Baker family, Romance, Arkansas, 1906

Early Roads To Searcy

From "Searcy Centennial," a history of the first 100 years of Searcy, Arkansas, 1837-1937

Viewers were appointed by the County Court of White County, Arkansas, on May 24, 1836, "to select the nearest and most approved route from Big Cypress Bayou in junction with the road leading to Little Rock through Erwin’s settlement (now old Austin) to said Bayou; thence to the present seat of justice (David Crise’s)." This road was finally completed from Erwin’s settlement (now old Austin) to the Sulphur Springs (now Searcy) to Little Red River, in August, 1937.

The County Court approved a road from Prospect Bluff (now Judsonia) to John Howerton’s August 7, 1837. John Howerton opened the first store in Searcy, being licensed by the County Court March 8, 1837. This store was located on the above mentioned road on what is now known as Moore Avenue (North Line Street) Searcy near the present city cemetery. The Howerton land was on the north side of the road.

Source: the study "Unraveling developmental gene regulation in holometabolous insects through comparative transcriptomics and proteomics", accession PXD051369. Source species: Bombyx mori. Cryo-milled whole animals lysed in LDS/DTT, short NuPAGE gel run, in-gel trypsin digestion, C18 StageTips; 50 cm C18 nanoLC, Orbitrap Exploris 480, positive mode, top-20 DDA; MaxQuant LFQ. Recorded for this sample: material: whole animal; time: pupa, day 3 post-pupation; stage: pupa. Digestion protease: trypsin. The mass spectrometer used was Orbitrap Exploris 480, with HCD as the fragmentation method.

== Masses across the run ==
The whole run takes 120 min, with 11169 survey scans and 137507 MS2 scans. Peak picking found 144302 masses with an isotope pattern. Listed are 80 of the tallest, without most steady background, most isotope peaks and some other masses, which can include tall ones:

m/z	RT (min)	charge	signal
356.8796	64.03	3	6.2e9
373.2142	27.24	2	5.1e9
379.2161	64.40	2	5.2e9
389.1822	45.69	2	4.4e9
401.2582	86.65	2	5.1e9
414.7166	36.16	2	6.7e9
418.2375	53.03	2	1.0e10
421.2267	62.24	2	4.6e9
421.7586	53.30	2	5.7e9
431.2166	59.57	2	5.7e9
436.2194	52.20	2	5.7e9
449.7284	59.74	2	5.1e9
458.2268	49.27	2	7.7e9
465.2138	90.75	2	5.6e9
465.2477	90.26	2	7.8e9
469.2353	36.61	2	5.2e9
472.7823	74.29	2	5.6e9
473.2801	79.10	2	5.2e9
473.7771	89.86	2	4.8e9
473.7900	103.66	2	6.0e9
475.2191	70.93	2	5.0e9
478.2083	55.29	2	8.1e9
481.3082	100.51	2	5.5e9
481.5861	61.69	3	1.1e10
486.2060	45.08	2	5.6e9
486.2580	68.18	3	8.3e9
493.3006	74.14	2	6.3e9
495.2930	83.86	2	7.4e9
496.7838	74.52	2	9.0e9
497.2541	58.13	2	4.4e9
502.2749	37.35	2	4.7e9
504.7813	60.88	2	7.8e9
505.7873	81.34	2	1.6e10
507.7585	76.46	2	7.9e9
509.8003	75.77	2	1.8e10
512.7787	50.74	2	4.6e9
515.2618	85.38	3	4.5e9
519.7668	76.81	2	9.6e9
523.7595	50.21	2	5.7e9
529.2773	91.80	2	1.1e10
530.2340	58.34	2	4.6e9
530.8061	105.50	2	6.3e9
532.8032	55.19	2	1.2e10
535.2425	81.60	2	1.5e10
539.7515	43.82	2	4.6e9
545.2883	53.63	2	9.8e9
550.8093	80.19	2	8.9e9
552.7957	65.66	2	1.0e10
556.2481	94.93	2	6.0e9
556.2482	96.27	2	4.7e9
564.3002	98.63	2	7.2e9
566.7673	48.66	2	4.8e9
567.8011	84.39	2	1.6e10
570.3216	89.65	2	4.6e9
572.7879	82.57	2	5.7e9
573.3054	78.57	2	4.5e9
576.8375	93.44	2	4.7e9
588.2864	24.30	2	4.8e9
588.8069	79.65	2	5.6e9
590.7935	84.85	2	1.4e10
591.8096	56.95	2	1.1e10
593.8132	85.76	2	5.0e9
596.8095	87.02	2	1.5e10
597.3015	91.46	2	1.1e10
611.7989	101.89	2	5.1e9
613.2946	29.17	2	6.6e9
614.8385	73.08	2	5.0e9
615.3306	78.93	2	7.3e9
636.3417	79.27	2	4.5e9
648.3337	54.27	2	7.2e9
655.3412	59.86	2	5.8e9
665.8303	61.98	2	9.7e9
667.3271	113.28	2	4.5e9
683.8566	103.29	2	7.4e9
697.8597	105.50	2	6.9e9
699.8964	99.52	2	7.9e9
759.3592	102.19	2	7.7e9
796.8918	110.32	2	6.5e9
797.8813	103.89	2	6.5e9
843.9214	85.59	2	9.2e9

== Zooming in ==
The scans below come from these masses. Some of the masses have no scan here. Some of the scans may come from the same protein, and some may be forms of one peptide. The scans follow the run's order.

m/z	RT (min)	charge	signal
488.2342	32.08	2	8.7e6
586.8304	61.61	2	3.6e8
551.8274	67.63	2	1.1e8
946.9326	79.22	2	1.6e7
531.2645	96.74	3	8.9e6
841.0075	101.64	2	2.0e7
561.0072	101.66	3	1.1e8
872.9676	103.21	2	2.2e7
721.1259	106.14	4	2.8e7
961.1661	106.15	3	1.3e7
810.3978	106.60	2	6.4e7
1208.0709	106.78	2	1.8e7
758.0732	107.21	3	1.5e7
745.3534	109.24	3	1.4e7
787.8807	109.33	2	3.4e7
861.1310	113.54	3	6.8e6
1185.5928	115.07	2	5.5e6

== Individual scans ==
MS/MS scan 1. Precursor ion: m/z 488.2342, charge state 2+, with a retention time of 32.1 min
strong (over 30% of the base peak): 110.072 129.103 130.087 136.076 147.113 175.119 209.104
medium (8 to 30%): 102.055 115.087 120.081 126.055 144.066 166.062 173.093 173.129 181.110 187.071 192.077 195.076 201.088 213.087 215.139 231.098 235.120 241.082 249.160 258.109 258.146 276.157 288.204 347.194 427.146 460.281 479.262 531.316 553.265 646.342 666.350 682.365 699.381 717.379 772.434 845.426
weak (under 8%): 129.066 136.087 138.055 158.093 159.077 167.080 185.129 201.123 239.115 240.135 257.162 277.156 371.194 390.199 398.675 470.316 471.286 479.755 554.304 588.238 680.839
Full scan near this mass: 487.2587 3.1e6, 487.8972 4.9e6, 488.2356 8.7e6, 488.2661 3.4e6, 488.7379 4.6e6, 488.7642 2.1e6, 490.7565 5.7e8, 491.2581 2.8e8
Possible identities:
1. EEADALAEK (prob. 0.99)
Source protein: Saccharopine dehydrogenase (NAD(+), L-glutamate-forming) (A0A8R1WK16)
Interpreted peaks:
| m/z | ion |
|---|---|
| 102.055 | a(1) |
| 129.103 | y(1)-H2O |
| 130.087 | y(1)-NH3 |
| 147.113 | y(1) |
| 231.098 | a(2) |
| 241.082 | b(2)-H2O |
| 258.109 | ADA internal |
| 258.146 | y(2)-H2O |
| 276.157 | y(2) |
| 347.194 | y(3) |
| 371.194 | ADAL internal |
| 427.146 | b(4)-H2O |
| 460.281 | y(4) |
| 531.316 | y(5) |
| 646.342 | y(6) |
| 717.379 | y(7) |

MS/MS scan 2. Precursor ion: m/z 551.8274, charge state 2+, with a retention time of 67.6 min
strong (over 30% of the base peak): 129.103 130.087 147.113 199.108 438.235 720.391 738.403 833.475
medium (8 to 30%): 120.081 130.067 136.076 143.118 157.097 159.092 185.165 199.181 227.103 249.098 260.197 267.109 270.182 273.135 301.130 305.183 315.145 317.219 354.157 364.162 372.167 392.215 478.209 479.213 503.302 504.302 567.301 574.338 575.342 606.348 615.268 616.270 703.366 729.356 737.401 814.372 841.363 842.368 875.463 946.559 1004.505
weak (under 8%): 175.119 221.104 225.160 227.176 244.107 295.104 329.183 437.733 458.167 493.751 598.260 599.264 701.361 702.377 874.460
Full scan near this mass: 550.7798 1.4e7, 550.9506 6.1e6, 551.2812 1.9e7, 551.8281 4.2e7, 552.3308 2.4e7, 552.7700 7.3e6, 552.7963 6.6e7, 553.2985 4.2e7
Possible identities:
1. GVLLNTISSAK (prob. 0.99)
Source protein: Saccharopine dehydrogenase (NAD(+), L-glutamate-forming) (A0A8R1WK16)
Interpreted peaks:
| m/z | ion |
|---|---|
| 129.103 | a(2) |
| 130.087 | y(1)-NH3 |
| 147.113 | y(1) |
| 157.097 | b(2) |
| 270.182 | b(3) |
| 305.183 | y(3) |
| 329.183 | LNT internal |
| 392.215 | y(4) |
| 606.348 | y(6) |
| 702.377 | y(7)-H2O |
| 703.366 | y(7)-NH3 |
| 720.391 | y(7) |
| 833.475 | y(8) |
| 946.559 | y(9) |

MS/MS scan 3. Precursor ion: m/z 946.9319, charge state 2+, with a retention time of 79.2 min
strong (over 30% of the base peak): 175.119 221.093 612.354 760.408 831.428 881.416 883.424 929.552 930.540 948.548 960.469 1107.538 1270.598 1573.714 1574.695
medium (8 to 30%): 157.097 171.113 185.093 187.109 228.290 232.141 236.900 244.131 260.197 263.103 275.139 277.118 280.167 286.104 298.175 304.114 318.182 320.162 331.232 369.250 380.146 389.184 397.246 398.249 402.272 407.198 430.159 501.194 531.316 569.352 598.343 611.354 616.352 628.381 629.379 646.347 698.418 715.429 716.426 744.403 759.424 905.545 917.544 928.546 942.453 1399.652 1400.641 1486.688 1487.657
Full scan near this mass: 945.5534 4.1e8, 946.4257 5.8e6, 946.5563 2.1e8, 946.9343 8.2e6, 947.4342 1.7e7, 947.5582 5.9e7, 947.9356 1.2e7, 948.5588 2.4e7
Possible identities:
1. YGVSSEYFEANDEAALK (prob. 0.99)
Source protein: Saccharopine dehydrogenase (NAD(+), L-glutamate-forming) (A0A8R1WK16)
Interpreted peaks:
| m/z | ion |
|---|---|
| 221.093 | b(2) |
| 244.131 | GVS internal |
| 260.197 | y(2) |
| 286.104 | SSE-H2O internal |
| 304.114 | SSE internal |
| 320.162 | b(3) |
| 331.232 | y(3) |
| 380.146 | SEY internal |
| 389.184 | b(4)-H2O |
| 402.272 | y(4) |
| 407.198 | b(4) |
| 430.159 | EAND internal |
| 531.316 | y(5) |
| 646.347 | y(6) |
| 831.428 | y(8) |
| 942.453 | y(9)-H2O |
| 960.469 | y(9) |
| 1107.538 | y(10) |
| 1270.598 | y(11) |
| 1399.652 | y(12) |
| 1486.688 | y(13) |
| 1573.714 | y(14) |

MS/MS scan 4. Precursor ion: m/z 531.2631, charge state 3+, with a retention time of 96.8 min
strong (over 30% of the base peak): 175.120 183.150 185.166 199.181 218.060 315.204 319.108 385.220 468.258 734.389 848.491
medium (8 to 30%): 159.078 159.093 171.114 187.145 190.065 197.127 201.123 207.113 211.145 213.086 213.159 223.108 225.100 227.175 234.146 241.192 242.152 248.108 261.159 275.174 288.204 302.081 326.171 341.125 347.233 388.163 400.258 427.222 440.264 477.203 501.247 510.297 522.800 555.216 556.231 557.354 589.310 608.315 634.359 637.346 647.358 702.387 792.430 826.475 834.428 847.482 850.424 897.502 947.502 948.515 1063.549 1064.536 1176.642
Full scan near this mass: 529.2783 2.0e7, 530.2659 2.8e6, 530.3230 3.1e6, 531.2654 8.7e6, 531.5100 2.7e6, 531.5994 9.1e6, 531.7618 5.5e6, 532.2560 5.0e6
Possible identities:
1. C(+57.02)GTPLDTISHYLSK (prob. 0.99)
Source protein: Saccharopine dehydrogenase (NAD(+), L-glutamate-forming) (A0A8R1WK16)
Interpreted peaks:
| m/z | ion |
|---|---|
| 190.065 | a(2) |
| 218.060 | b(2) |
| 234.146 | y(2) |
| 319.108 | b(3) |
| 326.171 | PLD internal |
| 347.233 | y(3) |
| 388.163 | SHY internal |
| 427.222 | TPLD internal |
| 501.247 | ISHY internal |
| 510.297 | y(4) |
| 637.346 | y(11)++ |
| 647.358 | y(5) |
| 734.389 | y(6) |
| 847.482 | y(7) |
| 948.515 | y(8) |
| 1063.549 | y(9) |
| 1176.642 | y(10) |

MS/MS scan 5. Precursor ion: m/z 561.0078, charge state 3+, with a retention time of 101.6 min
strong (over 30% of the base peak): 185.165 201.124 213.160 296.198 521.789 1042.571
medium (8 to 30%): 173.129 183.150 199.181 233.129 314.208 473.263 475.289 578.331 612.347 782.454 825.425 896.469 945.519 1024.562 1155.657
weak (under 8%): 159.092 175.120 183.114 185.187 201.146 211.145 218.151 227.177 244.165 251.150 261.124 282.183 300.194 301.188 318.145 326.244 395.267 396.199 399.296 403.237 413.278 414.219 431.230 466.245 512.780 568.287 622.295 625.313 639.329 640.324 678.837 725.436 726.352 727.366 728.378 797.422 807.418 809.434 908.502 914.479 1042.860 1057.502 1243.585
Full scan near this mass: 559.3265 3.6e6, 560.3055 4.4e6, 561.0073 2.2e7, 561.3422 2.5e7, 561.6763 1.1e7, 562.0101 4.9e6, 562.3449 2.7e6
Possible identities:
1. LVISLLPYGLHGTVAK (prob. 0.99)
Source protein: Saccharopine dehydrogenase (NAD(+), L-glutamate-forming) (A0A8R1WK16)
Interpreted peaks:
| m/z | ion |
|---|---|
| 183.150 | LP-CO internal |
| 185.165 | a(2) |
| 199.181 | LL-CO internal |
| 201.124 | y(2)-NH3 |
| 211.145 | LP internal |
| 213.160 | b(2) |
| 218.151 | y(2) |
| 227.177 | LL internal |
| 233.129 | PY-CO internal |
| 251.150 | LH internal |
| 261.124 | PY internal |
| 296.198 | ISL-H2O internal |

Henry Baker was appointed by the County Court February 8, 1838, overseer from Des Arc (post office) (where the National or Military Road crossed Des Arc Creek) to Little Red River, and ordered to clear out said road eighteen feet wide. This road ran through Searcy and was in use prior to the year 1836 through Searcy valley.

At the February term of the County Court in the year 1839, the Court granted a road from the mouth of Little Red River to Searcy, and the report of the viewers was approved by the Court May 6, 1839.

On May 6, 1839, a road was granted by the County Court from Searcy to the Jackson County line connecting with the road to Elizabethtown, in Jackson County.

The road from Searcy north by way of Beeler’s ferry was opened prior to the year 1839.

"Searcy Centennial," written by A.P. Strother, is available for $5 postage paid from the White County Historical Society, P.O. Box 537, Searcy, AR 72145.